On the other side, the conservatives claim that they never would offer a Black person a position purely on the basis of race because, miraculously, mon dieu, they do not see race. They see only “the content of a person’s character.” Quoting this circumlocution of MLK is like saying, “We see qualifications and merit only.” And this is exactly what Representative Roy did indeed quote when he nominated Donalds. (King must be turning over in his grave from being misrepresented, trivialized, sanitized, and maliciously misinterpreted.) Of course, as people say, “this conservative claim of colorblindness is true except when it isn’t.” Voting for Donalds was something like a sideshow in a show. The Republicans find themselves in the odd position of having to seek out and endorse diversity even when they do not believe in its efficacy and criticize policies that encourage or enforce it. It is the odd position of protecting White disaffection as an important source of political power while needing a variety of non-White voices to underscore its legitimacy. Albert Murray once suggested that Whites are going to need Blacks to save their civilization and their values.

Ah, the cynicism! Ah, the inconsistencies! I love American politics. How about you?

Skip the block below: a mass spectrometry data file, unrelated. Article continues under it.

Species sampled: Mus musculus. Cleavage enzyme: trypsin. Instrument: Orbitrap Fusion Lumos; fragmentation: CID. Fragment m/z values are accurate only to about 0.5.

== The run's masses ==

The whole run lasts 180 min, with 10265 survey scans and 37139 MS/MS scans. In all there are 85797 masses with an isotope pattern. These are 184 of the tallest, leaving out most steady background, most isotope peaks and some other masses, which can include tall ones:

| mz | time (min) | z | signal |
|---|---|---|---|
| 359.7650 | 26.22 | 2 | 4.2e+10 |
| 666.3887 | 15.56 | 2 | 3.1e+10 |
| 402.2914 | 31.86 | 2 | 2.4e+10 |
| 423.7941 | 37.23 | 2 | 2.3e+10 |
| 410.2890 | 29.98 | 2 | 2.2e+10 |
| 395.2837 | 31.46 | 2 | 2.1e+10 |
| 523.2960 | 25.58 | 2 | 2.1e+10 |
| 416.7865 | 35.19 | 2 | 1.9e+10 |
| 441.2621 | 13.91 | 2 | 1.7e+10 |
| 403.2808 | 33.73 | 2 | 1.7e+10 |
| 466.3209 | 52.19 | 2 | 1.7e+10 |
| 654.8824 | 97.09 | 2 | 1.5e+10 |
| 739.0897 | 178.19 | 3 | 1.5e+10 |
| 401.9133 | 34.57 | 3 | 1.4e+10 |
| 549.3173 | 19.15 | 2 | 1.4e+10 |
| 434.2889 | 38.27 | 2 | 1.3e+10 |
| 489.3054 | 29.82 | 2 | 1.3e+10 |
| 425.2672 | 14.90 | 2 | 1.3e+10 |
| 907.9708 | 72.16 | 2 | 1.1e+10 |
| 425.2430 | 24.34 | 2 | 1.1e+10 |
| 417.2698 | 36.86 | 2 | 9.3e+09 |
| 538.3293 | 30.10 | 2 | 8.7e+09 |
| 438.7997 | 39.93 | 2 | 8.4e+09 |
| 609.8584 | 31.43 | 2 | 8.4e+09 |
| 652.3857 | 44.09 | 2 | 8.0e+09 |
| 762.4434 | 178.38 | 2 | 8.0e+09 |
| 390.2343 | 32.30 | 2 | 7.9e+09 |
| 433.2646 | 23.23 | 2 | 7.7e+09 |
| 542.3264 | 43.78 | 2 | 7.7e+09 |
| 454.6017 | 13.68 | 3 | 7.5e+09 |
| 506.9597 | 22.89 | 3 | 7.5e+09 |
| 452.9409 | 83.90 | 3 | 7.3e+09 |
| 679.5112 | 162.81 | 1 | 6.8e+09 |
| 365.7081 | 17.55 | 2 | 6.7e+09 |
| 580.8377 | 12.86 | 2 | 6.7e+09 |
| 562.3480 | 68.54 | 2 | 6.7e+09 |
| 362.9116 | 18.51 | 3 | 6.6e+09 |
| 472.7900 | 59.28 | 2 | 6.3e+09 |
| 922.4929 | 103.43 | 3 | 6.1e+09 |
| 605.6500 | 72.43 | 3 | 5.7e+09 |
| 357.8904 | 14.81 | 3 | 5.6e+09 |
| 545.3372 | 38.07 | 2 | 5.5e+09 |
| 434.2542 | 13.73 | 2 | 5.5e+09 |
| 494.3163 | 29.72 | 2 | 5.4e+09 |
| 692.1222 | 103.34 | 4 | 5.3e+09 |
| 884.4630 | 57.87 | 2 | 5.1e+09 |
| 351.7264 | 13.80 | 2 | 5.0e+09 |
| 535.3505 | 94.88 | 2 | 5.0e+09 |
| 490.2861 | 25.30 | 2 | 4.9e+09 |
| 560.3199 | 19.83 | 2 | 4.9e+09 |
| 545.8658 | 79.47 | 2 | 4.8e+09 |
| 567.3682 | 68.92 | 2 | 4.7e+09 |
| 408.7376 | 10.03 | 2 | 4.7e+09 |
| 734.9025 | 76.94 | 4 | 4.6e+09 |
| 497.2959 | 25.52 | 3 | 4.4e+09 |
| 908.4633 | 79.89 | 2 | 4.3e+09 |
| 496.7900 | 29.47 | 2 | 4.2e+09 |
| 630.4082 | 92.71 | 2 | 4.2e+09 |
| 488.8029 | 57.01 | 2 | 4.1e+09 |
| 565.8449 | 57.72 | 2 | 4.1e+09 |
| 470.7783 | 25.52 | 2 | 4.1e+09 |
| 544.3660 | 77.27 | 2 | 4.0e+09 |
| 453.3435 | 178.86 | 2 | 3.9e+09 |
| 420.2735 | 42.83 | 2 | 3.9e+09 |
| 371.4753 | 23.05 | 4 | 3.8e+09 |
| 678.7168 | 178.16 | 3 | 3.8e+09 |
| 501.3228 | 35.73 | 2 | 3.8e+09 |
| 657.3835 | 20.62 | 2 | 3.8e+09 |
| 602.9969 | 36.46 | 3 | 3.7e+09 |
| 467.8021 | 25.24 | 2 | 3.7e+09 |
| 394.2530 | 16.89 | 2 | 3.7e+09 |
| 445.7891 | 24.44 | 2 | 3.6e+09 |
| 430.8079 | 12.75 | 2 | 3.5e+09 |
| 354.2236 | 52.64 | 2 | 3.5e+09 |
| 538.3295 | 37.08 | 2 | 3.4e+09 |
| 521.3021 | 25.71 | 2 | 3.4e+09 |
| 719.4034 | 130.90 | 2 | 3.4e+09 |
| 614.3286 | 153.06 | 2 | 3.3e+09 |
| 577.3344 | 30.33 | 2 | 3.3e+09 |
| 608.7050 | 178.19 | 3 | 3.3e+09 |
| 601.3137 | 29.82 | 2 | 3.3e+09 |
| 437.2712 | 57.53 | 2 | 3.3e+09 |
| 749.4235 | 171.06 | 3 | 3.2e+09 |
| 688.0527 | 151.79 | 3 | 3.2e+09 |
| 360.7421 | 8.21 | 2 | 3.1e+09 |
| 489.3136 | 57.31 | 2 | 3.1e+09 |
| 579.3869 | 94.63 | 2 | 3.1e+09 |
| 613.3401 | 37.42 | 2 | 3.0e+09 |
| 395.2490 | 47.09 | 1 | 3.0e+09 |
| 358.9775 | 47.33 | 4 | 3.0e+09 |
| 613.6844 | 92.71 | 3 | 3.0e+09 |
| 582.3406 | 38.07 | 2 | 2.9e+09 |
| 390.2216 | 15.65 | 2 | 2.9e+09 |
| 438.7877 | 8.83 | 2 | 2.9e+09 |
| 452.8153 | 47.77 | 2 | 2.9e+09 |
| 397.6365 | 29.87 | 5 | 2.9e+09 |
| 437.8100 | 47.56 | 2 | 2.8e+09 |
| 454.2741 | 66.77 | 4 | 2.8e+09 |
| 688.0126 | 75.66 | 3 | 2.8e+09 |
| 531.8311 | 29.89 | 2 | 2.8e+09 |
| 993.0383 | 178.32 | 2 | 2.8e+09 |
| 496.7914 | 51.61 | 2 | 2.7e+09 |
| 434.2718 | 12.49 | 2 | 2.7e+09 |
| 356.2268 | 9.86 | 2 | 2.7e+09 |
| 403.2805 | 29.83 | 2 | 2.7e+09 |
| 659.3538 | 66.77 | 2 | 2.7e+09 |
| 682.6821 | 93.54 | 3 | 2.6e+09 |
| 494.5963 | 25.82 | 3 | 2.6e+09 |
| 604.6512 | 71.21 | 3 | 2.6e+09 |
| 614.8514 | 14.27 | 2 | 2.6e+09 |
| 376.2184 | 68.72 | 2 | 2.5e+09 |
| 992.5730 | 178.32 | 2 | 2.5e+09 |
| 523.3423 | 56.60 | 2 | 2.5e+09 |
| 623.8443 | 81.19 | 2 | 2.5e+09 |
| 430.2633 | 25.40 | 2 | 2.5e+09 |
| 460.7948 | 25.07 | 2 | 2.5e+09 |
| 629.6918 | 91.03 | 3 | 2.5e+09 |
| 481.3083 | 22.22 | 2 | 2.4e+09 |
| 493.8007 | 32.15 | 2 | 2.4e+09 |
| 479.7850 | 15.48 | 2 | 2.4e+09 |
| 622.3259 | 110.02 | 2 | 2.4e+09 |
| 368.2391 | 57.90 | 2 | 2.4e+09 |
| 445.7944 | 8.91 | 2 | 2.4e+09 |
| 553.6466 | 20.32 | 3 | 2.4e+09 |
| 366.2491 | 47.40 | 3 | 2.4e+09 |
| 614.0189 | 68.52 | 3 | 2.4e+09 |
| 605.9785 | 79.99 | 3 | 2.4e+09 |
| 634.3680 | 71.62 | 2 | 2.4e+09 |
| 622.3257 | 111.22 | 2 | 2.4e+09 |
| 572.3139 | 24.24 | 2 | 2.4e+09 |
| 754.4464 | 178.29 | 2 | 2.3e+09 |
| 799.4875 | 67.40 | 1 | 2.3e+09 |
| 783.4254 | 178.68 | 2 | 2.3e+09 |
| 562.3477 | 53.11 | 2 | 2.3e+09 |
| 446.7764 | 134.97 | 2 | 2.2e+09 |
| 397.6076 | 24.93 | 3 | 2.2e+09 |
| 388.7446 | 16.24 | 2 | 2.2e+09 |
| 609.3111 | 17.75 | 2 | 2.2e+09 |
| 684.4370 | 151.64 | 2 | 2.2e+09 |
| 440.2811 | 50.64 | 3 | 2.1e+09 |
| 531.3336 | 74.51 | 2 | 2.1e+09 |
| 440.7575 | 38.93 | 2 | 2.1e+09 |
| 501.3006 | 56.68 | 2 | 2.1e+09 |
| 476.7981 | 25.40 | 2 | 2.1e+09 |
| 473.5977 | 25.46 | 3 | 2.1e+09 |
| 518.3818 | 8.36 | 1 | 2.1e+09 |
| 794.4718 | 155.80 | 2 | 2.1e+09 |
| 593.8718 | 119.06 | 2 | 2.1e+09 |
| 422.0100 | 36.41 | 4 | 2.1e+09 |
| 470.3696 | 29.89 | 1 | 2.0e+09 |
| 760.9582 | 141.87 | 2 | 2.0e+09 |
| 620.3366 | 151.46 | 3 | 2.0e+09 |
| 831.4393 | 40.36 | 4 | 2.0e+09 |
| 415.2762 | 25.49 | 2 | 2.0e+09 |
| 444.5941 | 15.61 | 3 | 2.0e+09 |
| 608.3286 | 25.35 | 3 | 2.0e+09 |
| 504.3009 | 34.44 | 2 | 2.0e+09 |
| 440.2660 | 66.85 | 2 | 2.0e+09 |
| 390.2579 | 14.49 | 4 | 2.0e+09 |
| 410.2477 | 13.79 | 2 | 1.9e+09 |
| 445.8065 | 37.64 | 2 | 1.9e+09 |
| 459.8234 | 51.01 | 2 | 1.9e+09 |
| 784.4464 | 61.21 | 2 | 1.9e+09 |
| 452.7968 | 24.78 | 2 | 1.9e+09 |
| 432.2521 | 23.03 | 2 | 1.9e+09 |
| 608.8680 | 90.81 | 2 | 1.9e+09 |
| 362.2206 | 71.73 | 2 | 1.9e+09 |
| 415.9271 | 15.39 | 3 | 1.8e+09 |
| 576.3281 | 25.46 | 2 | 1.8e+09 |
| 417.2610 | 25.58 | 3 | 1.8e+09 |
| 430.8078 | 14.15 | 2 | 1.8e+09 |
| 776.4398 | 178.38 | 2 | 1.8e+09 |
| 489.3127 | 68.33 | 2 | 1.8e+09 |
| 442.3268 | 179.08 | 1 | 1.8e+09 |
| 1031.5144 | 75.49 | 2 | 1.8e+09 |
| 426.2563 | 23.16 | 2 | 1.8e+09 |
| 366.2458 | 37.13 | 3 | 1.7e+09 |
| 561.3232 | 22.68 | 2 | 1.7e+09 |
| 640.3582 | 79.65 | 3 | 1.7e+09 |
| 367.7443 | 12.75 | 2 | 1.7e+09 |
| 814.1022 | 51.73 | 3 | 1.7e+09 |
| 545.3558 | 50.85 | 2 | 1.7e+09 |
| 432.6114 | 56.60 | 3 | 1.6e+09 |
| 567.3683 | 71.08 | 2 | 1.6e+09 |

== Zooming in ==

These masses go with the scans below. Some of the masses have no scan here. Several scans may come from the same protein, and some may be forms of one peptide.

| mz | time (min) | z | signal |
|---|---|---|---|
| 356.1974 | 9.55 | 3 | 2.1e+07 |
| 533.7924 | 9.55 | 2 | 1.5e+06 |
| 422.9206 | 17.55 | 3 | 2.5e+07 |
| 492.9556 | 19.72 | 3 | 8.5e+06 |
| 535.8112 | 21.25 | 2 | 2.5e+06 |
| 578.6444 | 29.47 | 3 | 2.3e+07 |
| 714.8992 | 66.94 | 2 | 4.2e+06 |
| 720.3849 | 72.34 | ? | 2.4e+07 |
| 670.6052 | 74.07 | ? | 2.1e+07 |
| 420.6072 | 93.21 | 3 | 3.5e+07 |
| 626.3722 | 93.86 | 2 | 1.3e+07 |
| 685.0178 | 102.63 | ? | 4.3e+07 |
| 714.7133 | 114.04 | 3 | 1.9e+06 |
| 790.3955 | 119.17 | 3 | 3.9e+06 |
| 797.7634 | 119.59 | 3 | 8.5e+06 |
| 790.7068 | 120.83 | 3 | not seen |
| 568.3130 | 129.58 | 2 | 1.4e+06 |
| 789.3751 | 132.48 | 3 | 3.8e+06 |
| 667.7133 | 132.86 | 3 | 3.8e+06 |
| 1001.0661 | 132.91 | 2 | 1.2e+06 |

(An observation: Derek Hunter’s column at the rightwing site Townhall in which he calls Bush’s district “east St. Louis” is a bit misleading. True, her district covers the eastern portion of St. Louis city and county but St. Louis’s racial and social grids run along a north/south, not east/west axis and includes mostly White suburban sections of Olivette, Webster Groves, and Clayton, as well as the mostly White and liberal central corridor as well as mostly Black Jennings, Ferguson, and Florissant. It cannot be said that her district has necessarily suffered from liberal Congressional representation or that conservative Black or White leadership would have produced better results. Think of the various impoverished White sections of Missouri that have conservative representation. Describing her district as “east St. Louis” might well put readers in the mind of the all-Black, deeply impoverished city of East St. Louis, which is in Illinois, not Missouri, and not part of Bush’s district. Further, Hunter berates the district for constantly electing Democratic representatives and not holding them accountable for a lack of results but this is not quite true. Clearly, the residents of this district think there is a need for a difference in the Democratic Party’s approach to reform, otherwise Bush would not have been elected in 2020 as the “change” candidate. She defeated incumbent and highly favored Lacy Clay in the Democratic primary, a longtime holder of the seat which he inherited from his father, civil rights activist and union organizer Bill Clay, both of whom were staunch Black liberals. After the deaths of Michael Brown and George Floyd, voters chose Bush as something different, a stronger medicine, if you will, something more than a Democratic Party liberal. Whether she, in fact, turns out to be that—a difference maker for the poor Black sections of her district—or just another firebrand militantly mouthing a cause remains to be seen.)